While more traditional avenues remain for those wanting to get into the livestock business, the COVID-19 pandemic may be opening up different opportunities.
Richard Ritter, senior vice-president of ag lending at Flanagan State Bank in Flanagan, Illinois, says contract hog finishing is still a viable option. Starting a small cattle herd remains a great option for those with available pasture space.
And Ritter says when the pandemic began in March, some consumers found it difficult to purchase meat as plant shutdowns slowed the processing chain. Many, he says, started looking for meat closer to home.
This opened up opportunities for livestock producers to sell directly off the farm if they could find locker space. Ritter says he believes many of these consumers have altered their buying habits and will look for more locally processed food like beef and pork.
“With COVID, I think more of them are going to want to buy locally, and if that’s something you can do, that’s a niche you can get into fairly inexpensively,” he says. “There will be markets for natural meat products, hormone-free, non-GMO. Look into doing things differently than everyone else.”
Ritter says in much of the Midwest, livestock facilities are available to rent. He says a new hog building is going to likely require a down payment, as well as a manure easement.
“The livestock industry is very important to the grain industry, and there will be farmers wanting to use the manure from those operations if the producer cannot,” he says.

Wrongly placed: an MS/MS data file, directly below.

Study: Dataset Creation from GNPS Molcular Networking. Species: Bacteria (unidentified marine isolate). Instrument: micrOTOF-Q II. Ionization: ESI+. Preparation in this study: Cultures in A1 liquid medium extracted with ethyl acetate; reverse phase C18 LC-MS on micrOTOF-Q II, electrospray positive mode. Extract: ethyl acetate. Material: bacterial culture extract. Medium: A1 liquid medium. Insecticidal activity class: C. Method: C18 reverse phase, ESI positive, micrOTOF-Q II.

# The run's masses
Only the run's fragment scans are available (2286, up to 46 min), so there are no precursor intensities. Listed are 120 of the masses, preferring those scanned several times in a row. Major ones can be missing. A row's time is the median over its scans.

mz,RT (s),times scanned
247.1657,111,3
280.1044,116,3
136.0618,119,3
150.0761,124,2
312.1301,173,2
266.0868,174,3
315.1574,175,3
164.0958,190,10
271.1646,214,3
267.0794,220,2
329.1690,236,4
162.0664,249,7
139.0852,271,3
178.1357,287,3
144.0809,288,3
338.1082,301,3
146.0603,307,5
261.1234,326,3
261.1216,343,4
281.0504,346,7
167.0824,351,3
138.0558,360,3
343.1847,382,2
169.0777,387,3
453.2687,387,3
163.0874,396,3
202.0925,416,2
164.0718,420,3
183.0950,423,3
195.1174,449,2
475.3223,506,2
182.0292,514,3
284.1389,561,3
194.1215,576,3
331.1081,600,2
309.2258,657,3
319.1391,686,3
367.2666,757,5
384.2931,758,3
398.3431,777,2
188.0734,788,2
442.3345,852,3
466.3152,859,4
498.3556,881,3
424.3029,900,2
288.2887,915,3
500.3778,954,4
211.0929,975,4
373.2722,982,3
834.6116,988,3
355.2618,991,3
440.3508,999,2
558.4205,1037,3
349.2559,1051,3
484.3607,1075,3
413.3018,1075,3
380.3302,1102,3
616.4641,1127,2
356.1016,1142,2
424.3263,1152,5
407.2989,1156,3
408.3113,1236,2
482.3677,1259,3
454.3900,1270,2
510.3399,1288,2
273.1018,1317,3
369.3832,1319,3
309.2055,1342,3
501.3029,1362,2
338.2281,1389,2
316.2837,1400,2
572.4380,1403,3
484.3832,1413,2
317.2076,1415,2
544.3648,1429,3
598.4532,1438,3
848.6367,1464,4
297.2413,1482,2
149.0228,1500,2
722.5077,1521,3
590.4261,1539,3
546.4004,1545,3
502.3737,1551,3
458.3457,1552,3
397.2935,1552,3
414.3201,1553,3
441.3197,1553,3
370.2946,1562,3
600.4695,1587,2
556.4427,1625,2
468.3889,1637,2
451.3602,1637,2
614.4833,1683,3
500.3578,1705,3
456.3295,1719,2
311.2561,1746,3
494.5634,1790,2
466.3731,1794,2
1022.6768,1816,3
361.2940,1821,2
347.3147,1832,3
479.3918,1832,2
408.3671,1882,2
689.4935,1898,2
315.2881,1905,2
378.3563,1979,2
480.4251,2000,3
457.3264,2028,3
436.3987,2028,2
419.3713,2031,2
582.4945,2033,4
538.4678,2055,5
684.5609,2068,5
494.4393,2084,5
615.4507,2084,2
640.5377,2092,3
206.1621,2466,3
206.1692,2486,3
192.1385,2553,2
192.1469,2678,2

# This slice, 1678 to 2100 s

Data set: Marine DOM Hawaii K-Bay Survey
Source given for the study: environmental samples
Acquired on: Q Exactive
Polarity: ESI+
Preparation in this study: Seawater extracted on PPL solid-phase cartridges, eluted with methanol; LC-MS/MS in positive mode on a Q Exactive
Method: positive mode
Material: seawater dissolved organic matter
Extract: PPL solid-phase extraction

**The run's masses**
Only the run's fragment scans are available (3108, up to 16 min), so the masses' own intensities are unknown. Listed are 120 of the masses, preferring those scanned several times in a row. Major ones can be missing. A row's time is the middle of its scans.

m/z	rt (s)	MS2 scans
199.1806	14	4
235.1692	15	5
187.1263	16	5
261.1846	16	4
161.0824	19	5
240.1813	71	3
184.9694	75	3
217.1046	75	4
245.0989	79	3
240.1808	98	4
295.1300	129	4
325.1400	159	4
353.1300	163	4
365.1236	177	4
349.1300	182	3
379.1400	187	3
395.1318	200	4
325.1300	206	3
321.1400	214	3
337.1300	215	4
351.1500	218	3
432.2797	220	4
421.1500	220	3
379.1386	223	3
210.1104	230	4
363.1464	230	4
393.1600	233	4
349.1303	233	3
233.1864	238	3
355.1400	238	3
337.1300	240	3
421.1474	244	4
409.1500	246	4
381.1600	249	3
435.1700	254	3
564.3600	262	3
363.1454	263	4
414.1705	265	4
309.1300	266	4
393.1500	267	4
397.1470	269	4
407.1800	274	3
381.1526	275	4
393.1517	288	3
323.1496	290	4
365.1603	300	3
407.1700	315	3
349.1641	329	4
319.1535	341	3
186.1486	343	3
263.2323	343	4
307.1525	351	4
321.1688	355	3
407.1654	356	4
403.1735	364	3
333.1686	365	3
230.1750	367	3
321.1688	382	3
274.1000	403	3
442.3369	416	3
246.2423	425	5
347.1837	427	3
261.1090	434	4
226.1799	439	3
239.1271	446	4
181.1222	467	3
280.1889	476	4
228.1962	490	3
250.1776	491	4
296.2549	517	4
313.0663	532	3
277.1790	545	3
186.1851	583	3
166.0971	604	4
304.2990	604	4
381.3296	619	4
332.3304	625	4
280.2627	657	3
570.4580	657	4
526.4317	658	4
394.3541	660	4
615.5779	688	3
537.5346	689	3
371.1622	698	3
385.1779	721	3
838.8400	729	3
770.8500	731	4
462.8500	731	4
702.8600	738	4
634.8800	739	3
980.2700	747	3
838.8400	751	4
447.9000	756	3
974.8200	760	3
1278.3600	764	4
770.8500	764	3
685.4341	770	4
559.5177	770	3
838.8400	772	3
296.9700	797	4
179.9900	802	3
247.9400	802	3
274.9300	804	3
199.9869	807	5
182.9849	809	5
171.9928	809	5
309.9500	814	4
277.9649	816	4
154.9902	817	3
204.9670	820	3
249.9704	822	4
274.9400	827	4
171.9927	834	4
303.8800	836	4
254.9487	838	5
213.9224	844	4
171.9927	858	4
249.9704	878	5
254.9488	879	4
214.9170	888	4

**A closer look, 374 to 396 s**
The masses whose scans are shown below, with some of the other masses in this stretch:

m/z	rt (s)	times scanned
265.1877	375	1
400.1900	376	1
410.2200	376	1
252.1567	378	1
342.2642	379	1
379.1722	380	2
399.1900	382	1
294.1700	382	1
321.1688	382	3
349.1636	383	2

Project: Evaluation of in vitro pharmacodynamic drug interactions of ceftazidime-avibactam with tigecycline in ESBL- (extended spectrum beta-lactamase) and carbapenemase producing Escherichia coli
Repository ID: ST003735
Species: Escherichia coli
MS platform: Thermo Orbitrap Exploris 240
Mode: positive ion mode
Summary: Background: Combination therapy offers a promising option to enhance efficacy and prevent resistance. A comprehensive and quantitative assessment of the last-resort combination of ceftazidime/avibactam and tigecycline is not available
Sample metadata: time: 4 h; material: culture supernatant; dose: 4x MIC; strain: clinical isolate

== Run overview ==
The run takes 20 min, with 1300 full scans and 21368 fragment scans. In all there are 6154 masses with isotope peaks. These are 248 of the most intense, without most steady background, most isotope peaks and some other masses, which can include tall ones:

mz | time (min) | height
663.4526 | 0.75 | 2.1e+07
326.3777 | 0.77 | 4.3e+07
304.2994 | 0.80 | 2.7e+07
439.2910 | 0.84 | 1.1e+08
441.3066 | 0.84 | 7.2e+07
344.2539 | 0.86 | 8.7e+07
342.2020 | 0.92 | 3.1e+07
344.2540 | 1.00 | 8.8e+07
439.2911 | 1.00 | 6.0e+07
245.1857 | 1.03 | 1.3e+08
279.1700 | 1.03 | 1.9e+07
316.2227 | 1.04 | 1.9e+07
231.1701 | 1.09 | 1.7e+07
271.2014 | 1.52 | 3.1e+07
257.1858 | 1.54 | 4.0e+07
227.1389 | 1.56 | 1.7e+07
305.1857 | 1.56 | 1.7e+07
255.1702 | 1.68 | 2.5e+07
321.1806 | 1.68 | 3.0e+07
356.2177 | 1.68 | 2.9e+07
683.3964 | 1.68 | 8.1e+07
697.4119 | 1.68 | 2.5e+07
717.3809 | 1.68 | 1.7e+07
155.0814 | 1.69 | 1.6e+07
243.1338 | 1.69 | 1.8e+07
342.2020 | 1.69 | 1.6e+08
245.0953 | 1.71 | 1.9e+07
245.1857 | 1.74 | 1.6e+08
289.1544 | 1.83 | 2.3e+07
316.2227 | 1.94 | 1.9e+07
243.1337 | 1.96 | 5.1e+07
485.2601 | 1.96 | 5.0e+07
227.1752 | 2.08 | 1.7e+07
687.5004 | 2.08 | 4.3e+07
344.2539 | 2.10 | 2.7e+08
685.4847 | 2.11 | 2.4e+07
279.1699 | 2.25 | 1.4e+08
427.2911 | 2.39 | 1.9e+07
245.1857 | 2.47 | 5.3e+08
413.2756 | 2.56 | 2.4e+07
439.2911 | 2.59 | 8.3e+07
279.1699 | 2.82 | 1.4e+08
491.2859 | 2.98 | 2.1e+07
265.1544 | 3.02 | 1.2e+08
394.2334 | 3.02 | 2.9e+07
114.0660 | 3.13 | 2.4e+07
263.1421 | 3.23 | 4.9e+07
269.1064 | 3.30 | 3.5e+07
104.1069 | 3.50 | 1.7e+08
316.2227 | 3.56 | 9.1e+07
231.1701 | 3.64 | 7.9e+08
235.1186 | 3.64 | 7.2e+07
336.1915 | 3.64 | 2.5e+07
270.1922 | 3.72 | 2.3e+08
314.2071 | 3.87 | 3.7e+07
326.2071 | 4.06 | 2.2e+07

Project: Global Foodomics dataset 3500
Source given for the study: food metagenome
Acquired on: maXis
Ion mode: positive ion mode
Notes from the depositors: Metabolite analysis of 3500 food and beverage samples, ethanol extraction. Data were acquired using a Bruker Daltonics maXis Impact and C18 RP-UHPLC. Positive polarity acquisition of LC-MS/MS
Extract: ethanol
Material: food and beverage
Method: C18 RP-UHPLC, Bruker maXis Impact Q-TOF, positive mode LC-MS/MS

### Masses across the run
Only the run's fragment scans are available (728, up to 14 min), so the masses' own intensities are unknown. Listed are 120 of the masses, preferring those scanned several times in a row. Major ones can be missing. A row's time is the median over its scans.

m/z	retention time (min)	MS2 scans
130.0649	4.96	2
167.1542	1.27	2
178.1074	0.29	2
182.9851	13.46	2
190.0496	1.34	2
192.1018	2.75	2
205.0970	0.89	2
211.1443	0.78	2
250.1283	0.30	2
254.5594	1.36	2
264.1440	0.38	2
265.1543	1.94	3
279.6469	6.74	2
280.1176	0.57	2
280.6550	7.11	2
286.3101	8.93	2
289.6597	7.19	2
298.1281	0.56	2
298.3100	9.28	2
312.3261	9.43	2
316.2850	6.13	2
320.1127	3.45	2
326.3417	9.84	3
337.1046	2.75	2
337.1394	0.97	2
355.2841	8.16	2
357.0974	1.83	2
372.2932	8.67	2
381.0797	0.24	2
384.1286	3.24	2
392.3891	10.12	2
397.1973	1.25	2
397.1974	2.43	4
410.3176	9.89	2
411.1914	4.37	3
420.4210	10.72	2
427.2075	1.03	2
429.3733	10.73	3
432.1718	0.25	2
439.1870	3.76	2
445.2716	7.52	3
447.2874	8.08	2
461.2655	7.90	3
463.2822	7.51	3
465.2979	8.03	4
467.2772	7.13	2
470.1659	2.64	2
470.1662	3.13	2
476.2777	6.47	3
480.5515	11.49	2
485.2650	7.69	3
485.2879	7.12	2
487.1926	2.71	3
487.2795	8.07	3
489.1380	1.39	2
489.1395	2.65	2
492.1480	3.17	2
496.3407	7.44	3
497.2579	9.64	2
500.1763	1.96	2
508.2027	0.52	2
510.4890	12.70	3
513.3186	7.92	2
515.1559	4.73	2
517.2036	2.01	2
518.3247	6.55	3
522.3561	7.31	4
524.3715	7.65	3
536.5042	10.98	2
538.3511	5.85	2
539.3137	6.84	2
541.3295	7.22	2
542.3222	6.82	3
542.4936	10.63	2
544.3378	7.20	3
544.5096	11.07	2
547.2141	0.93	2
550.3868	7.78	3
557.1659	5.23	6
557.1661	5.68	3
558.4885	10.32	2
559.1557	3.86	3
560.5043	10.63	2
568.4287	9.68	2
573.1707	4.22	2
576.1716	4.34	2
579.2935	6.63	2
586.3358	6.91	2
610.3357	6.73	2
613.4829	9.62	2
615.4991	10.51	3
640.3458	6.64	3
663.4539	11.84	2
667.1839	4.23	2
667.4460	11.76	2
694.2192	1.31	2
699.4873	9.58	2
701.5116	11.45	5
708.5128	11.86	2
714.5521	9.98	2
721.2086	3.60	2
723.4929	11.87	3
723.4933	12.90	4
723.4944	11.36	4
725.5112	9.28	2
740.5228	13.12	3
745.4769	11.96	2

Custom feeding cattle is also a good option for those looking to get started raising livestock, Ritter says. He also suggests finding a mentor to help new producers get off on the right foot.
“We see a lot of opportunities in the livestock industry, but you have to do your homework and make sure it’s the right thing for you,” Ritter says.
Financial options will determine the right path for new producers, says Kelvin Leibold, Extension farm management specialist with Iowa State University.
For example, he says as the cost of finishing barns continues to rise, cash flow in the early years of the contract will not be as good as it may have been 10 to 15 years ago.
“It’s a very expensive way to get started,” Leibold says.
He also says those who can sell hogs or cattle directly to consumers do have an opportunity to make some money.
“The lockers are very popular, and we will see that continue with the pandemic,” Leibold says.
He says those wishing to get started raising livestock could also partner with an established farmer, which will help reduce start-up costs in addition to providing a mentor.